We plotted graphs depicting the associations between the number of rLNs and mLNs. Unlike previous studies, as almost all patients (87 of 90) underwent radical lymphadenectomy (≥18 LNs) [11], our medians and quartiles differed from those of the CROSS trial. Although the rLN distributions were right-shifted in our patients, the association between rLN and mLN number was not statistically significant. Similar results were found in earlier evaluations of patients who underwent lymphadenectomy after nCRT. However, the average number of mLNs trended upward as the rLN number increased, implying a possible useful role for radical lymphadenectomy. Further research with larger case series is required.

We found significant numbers of residual mLNs irrespective of radiation field coverage status, indicating that nCRT did not sterilize regional lymph nodes to an extent that would allow lymphadenectomy to be omitted. However, radiation played a useful role when metastatic nodal stations were clinically suspected. Radiation significantly decreased the meta-static rate, from 30% to 11%. The sterilizing effect of radiation was also evident in an analysis of individual lymph nodes. A previous comparison between involved-field and elective nodal irradiation in patients undergoing definitive chemoradiation therapy (dCRT) revealed no survival difference between the 2 groups [1214]. This suggested that irradiation of non-suspicious lymph nodes was not especially beneficial, which is consistent with our subgroup analysis.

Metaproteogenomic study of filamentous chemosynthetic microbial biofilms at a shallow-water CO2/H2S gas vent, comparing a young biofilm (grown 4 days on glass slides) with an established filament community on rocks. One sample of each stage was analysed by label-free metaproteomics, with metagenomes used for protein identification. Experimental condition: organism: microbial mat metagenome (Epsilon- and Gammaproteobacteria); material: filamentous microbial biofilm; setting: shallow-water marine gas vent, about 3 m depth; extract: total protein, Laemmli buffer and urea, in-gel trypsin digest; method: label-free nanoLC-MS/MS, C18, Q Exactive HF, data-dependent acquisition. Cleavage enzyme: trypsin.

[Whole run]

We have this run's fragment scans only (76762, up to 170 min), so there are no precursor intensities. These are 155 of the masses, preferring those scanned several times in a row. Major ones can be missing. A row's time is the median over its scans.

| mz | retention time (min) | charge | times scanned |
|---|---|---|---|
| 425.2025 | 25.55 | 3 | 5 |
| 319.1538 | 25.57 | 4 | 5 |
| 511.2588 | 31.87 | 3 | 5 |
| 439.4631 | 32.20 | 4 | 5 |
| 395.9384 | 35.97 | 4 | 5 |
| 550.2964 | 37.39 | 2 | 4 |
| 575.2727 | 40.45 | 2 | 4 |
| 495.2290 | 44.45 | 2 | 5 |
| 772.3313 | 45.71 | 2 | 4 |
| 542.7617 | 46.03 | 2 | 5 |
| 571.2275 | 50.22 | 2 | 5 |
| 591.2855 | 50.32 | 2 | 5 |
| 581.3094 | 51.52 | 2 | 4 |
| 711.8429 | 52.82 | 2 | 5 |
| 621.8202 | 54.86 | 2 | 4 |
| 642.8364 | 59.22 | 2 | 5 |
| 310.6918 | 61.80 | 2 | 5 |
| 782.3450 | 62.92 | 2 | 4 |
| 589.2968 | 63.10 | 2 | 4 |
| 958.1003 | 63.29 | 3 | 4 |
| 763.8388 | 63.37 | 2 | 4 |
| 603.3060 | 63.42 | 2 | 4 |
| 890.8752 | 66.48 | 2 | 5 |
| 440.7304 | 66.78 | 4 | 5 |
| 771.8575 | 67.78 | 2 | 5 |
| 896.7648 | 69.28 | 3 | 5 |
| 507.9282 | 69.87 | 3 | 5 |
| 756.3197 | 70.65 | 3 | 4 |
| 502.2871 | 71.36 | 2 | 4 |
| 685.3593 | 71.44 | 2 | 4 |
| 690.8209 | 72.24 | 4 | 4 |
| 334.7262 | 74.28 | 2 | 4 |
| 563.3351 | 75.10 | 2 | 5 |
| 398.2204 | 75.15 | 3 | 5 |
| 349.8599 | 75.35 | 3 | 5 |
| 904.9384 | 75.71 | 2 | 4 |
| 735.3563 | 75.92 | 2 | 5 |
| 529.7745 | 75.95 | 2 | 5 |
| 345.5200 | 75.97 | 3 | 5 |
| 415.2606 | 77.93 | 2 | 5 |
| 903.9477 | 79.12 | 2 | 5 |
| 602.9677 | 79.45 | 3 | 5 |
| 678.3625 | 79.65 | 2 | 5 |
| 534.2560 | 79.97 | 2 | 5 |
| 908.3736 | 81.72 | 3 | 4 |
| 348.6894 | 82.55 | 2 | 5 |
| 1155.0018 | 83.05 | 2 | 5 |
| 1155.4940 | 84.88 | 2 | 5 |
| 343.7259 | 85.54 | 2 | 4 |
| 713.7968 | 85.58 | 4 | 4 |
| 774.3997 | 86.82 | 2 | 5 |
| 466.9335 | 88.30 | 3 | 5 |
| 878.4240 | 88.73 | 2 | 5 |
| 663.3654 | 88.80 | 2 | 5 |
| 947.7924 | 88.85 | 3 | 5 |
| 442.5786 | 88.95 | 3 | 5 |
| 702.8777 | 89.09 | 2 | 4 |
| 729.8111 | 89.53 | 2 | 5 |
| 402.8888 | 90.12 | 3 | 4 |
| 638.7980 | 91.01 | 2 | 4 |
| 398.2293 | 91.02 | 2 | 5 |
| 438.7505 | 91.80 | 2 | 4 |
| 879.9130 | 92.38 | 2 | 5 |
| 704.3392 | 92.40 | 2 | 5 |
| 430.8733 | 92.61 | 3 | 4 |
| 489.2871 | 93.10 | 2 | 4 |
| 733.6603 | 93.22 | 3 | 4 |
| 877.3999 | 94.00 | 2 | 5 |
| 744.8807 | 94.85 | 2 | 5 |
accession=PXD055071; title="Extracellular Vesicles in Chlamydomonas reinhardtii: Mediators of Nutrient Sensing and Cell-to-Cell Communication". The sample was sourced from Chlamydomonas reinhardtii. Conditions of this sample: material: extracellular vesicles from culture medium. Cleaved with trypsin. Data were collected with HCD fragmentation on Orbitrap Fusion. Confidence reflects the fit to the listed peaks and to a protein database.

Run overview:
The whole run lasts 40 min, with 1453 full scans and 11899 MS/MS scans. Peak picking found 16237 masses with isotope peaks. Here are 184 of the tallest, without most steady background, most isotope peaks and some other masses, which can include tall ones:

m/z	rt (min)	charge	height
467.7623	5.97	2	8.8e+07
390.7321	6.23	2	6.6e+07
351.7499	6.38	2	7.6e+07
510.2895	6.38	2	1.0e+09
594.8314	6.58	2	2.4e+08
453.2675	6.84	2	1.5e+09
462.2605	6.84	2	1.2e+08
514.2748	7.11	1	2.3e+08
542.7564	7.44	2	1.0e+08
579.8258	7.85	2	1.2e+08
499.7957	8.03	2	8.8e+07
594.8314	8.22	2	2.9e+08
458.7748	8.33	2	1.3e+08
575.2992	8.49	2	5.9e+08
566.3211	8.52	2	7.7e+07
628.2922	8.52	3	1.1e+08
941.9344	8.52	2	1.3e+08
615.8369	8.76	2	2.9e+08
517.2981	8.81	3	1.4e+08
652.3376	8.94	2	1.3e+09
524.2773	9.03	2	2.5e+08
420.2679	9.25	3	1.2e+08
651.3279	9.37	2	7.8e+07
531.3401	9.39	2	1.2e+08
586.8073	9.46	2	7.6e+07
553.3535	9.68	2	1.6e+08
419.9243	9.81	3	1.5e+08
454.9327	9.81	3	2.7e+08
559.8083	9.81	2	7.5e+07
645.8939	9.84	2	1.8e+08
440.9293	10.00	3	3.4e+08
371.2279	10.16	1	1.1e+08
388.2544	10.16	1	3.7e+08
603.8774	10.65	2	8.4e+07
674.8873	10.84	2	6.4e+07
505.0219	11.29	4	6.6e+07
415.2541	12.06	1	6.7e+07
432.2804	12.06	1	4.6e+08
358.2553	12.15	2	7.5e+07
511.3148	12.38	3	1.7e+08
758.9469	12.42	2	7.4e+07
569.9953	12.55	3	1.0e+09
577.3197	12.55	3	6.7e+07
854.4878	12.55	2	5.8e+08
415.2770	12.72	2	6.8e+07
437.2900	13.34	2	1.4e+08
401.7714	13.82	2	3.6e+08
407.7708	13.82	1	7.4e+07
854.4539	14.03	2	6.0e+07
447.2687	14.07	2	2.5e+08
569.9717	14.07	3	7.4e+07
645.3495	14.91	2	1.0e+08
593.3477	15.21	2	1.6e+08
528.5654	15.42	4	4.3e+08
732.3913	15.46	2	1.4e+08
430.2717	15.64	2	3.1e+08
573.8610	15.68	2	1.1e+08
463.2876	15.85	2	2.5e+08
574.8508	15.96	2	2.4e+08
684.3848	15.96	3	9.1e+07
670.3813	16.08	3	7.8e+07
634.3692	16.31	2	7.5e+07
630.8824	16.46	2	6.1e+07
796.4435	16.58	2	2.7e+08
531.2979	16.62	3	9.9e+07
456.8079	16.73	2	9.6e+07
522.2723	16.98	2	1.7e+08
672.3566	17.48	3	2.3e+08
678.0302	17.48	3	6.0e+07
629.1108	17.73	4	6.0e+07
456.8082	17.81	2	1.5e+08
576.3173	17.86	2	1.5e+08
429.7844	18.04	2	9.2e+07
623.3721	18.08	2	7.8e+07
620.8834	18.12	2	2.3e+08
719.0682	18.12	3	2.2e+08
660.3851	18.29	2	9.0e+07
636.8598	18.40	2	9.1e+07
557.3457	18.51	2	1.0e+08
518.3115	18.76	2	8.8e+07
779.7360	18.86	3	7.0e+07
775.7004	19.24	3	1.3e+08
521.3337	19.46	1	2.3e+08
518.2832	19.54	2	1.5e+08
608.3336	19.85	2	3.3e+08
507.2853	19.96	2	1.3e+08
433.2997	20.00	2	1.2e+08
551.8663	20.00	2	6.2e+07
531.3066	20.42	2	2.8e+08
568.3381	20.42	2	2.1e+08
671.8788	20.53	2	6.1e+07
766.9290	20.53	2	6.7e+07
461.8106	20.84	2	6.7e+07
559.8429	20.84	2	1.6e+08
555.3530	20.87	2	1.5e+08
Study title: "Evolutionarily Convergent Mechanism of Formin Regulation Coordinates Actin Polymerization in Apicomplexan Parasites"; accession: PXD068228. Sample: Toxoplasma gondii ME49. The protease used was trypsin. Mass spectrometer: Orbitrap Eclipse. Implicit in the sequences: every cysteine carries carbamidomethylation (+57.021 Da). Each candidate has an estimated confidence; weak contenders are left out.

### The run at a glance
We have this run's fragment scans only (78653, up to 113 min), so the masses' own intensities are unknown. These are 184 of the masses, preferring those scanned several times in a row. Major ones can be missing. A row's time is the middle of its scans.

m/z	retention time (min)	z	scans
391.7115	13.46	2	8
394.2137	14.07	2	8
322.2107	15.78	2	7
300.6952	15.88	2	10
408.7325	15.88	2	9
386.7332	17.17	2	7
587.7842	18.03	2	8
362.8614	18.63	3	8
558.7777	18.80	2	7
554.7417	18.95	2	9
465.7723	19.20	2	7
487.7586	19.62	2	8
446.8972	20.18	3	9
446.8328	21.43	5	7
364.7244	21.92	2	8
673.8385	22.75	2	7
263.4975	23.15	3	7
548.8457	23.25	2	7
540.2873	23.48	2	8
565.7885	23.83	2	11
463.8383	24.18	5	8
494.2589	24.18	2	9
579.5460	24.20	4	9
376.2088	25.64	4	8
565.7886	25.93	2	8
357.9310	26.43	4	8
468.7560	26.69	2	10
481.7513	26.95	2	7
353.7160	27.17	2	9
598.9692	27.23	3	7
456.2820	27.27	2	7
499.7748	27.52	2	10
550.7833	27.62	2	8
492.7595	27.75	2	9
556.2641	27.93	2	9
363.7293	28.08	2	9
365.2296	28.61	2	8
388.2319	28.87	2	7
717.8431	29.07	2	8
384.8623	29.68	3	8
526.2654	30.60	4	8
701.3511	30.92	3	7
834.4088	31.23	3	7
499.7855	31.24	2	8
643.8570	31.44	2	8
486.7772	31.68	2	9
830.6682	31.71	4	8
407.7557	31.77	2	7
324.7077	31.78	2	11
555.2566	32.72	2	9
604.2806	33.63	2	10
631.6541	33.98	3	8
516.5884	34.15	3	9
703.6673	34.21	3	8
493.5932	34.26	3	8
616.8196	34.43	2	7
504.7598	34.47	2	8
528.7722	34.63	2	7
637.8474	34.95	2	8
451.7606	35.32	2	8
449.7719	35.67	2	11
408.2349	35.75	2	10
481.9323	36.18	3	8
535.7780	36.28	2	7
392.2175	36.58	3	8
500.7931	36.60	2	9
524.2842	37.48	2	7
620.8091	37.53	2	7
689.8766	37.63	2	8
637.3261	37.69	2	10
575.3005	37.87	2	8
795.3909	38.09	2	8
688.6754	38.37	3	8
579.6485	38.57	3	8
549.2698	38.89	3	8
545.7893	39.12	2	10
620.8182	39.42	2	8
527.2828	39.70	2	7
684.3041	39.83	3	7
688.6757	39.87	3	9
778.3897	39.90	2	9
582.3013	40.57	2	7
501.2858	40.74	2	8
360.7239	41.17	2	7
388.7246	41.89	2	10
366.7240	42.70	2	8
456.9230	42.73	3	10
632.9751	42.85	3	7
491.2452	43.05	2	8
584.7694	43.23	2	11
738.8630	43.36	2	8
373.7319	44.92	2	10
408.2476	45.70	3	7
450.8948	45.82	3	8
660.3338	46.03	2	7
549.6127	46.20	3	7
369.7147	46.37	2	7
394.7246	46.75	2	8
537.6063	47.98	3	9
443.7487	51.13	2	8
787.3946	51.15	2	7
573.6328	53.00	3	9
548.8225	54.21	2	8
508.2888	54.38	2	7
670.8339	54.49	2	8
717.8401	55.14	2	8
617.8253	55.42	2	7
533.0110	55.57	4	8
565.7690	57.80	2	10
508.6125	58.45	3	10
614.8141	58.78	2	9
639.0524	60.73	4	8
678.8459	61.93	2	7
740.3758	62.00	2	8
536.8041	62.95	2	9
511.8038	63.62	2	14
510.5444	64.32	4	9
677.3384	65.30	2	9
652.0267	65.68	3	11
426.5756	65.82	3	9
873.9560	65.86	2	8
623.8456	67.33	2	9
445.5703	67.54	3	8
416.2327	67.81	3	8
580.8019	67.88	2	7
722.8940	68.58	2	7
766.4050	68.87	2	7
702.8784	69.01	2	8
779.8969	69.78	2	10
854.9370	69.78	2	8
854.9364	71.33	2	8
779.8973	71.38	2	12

Although radiation therapy did affect clinically suspicious lymph nodes, such therapy cannot safely substitute for lymphadenectomy because the risk of pathological nodal involvement of each nodal station remained >7% even when the station was covered by the radiation field and was not under clinical suspicion. IF failure is not unique to nCRT, as it has also been documented in approximately 40% of esophageal cancer patients treated via dCRT [15]; this indicates that lymph node sterilization via chemoradiation does not eliminate the role of surgery.